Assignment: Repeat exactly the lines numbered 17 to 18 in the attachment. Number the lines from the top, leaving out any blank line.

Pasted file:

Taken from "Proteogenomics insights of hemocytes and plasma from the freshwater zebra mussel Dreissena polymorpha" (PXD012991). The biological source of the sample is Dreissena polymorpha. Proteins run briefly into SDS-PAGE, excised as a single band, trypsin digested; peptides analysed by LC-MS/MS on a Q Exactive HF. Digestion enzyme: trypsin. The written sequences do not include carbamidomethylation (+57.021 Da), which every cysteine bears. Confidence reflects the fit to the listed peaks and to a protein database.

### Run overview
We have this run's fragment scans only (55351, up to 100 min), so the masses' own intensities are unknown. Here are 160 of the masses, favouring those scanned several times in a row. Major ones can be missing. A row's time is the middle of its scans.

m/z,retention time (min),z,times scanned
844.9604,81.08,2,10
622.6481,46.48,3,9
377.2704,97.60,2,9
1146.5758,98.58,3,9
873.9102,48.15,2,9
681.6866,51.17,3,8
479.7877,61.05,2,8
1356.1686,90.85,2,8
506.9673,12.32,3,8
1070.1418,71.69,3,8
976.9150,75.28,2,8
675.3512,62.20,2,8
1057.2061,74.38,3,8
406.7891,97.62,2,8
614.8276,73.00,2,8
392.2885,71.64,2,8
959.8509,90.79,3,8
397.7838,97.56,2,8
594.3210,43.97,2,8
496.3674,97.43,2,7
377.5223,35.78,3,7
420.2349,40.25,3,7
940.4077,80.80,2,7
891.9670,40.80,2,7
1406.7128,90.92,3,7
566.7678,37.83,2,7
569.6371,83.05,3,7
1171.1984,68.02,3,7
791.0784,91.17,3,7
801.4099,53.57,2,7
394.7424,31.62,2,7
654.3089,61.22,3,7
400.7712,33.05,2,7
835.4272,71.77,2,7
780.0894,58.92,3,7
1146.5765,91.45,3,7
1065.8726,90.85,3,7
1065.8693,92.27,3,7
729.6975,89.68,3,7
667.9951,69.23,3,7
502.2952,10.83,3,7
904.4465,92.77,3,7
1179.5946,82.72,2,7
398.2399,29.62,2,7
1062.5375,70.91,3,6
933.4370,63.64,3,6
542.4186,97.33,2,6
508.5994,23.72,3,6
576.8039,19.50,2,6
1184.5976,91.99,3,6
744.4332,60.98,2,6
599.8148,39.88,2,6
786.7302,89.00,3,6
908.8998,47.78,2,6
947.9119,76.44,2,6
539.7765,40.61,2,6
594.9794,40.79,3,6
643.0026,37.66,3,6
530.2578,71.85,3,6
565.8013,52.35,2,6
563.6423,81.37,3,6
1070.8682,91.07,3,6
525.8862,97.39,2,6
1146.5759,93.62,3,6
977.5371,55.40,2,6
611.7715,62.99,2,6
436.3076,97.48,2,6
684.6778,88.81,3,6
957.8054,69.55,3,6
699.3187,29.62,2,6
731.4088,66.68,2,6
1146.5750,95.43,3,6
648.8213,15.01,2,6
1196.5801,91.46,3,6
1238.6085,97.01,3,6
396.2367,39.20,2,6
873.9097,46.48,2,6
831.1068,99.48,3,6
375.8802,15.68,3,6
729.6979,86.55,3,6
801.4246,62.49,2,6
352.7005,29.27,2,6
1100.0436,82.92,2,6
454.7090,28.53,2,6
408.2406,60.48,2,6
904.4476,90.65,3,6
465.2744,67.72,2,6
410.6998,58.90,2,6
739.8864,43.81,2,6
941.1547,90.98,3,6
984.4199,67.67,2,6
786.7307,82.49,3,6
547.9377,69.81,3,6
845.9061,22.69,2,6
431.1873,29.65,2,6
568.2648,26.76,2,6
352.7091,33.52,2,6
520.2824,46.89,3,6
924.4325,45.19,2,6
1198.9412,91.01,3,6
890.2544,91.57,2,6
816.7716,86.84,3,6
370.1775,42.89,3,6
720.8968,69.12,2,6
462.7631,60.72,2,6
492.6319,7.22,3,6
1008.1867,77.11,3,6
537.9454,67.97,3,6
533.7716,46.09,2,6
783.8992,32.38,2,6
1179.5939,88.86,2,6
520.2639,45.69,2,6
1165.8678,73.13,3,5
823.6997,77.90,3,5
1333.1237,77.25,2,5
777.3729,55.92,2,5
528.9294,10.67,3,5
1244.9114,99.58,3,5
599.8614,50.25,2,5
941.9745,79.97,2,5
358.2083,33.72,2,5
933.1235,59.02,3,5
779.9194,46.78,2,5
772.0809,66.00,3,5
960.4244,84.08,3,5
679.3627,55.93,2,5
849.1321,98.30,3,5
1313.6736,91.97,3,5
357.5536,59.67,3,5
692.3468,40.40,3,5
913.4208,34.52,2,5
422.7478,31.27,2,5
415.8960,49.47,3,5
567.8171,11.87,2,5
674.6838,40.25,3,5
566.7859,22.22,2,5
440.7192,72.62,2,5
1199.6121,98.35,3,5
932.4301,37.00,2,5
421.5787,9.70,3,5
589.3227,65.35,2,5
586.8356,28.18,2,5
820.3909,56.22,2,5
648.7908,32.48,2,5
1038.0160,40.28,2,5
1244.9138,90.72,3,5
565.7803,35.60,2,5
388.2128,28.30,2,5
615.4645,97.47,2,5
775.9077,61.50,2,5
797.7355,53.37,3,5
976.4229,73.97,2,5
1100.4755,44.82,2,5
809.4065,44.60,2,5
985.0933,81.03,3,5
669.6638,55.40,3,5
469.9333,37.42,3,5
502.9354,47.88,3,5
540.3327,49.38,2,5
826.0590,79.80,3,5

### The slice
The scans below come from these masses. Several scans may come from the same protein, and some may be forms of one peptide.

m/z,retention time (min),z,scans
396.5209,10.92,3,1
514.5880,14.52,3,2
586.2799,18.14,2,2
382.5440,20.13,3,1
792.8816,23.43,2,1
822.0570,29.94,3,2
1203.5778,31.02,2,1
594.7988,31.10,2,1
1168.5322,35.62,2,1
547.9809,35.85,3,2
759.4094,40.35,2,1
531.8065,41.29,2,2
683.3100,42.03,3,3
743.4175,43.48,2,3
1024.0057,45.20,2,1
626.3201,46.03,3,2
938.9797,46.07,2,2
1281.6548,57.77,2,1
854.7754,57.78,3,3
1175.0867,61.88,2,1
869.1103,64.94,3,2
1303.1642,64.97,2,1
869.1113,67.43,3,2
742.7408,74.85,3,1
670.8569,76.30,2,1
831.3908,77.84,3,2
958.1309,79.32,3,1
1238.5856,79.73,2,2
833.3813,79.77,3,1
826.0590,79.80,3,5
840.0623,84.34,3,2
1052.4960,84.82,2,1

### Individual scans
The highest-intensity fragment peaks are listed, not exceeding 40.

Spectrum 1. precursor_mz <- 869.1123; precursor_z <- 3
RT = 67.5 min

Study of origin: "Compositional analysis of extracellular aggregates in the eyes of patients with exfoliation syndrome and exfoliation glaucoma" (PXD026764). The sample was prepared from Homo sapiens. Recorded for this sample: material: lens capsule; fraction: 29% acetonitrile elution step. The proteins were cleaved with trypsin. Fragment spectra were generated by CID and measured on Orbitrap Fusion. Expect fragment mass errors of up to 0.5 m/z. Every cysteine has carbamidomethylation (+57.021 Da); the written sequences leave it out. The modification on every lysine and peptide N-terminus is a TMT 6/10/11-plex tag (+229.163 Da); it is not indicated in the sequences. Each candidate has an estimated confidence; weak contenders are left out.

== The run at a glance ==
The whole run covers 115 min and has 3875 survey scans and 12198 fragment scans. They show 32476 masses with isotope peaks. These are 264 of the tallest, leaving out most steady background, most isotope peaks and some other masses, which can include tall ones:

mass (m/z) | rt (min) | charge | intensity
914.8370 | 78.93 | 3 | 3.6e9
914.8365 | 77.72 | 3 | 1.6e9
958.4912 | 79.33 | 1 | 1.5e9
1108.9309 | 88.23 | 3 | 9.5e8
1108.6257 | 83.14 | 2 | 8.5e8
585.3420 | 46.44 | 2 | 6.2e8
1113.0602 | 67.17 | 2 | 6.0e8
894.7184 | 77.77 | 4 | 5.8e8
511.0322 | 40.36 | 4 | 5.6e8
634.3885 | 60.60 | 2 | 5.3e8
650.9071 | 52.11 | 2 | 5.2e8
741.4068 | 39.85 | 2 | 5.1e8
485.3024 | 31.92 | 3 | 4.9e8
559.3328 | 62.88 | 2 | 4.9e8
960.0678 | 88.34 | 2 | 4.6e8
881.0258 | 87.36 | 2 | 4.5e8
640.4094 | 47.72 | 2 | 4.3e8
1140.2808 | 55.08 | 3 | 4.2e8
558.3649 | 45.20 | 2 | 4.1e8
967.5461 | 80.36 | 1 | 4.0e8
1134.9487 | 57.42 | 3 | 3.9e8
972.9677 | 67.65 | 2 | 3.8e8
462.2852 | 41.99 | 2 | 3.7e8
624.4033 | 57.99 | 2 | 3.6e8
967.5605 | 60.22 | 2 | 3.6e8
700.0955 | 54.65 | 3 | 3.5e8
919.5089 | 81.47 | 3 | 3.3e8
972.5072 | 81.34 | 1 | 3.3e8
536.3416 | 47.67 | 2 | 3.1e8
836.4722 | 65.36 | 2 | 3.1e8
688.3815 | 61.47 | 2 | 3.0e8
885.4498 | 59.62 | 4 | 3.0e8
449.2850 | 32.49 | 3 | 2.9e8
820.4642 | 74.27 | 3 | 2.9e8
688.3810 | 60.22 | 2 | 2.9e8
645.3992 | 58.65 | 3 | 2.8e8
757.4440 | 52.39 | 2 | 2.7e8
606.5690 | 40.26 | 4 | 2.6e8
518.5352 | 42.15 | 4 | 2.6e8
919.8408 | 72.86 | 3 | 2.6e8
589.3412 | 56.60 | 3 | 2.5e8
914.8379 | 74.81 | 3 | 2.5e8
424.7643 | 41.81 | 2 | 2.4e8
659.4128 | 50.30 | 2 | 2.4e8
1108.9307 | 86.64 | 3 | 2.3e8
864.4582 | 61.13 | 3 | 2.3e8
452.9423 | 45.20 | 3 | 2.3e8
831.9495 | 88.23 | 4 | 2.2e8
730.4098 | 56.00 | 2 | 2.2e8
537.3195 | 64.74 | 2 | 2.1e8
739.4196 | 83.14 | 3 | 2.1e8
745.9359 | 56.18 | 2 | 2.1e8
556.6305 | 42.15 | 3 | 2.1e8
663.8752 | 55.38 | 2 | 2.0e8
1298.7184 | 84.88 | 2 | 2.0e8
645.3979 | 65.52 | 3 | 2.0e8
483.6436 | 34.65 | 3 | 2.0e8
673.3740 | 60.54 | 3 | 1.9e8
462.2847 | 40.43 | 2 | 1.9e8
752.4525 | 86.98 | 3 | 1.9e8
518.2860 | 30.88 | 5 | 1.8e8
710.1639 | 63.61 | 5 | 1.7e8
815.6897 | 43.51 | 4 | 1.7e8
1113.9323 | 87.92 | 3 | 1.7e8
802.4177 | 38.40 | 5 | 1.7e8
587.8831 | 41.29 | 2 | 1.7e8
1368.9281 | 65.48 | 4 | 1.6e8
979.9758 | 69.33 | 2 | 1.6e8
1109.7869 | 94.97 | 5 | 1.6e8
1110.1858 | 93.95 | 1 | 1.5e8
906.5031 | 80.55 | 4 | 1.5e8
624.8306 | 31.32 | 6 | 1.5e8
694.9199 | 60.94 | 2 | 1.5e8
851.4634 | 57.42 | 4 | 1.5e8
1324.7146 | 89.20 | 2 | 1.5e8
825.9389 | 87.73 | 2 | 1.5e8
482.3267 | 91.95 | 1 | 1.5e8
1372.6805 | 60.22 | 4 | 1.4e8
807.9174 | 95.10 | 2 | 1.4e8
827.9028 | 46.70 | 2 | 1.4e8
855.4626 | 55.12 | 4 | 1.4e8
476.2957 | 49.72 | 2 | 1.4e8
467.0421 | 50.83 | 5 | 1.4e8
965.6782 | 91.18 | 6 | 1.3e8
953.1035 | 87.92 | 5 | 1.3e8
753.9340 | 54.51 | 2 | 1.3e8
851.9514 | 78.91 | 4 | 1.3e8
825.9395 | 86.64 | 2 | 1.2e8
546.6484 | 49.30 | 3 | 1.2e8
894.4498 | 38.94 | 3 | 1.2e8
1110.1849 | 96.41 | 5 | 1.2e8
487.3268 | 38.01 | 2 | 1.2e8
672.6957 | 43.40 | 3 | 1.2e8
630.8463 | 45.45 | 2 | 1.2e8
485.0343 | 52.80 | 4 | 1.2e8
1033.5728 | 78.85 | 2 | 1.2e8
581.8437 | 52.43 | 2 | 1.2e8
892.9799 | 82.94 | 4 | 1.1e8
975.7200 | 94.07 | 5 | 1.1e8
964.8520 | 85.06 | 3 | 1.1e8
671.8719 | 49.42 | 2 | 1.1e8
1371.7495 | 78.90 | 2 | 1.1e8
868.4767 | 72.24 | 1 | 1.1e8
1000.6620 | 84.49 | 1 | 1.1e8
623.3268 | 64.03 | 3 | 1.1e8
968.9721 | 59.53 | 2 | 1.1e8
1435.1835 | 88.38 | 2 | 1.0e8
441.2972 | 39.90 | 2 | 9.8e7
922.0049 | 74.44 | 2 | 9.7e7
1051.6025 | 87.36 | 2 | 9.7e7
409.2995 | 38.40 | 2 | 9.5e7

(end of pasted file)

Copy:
1057.2061,74.38,3,8
406.7891,97.62,2,8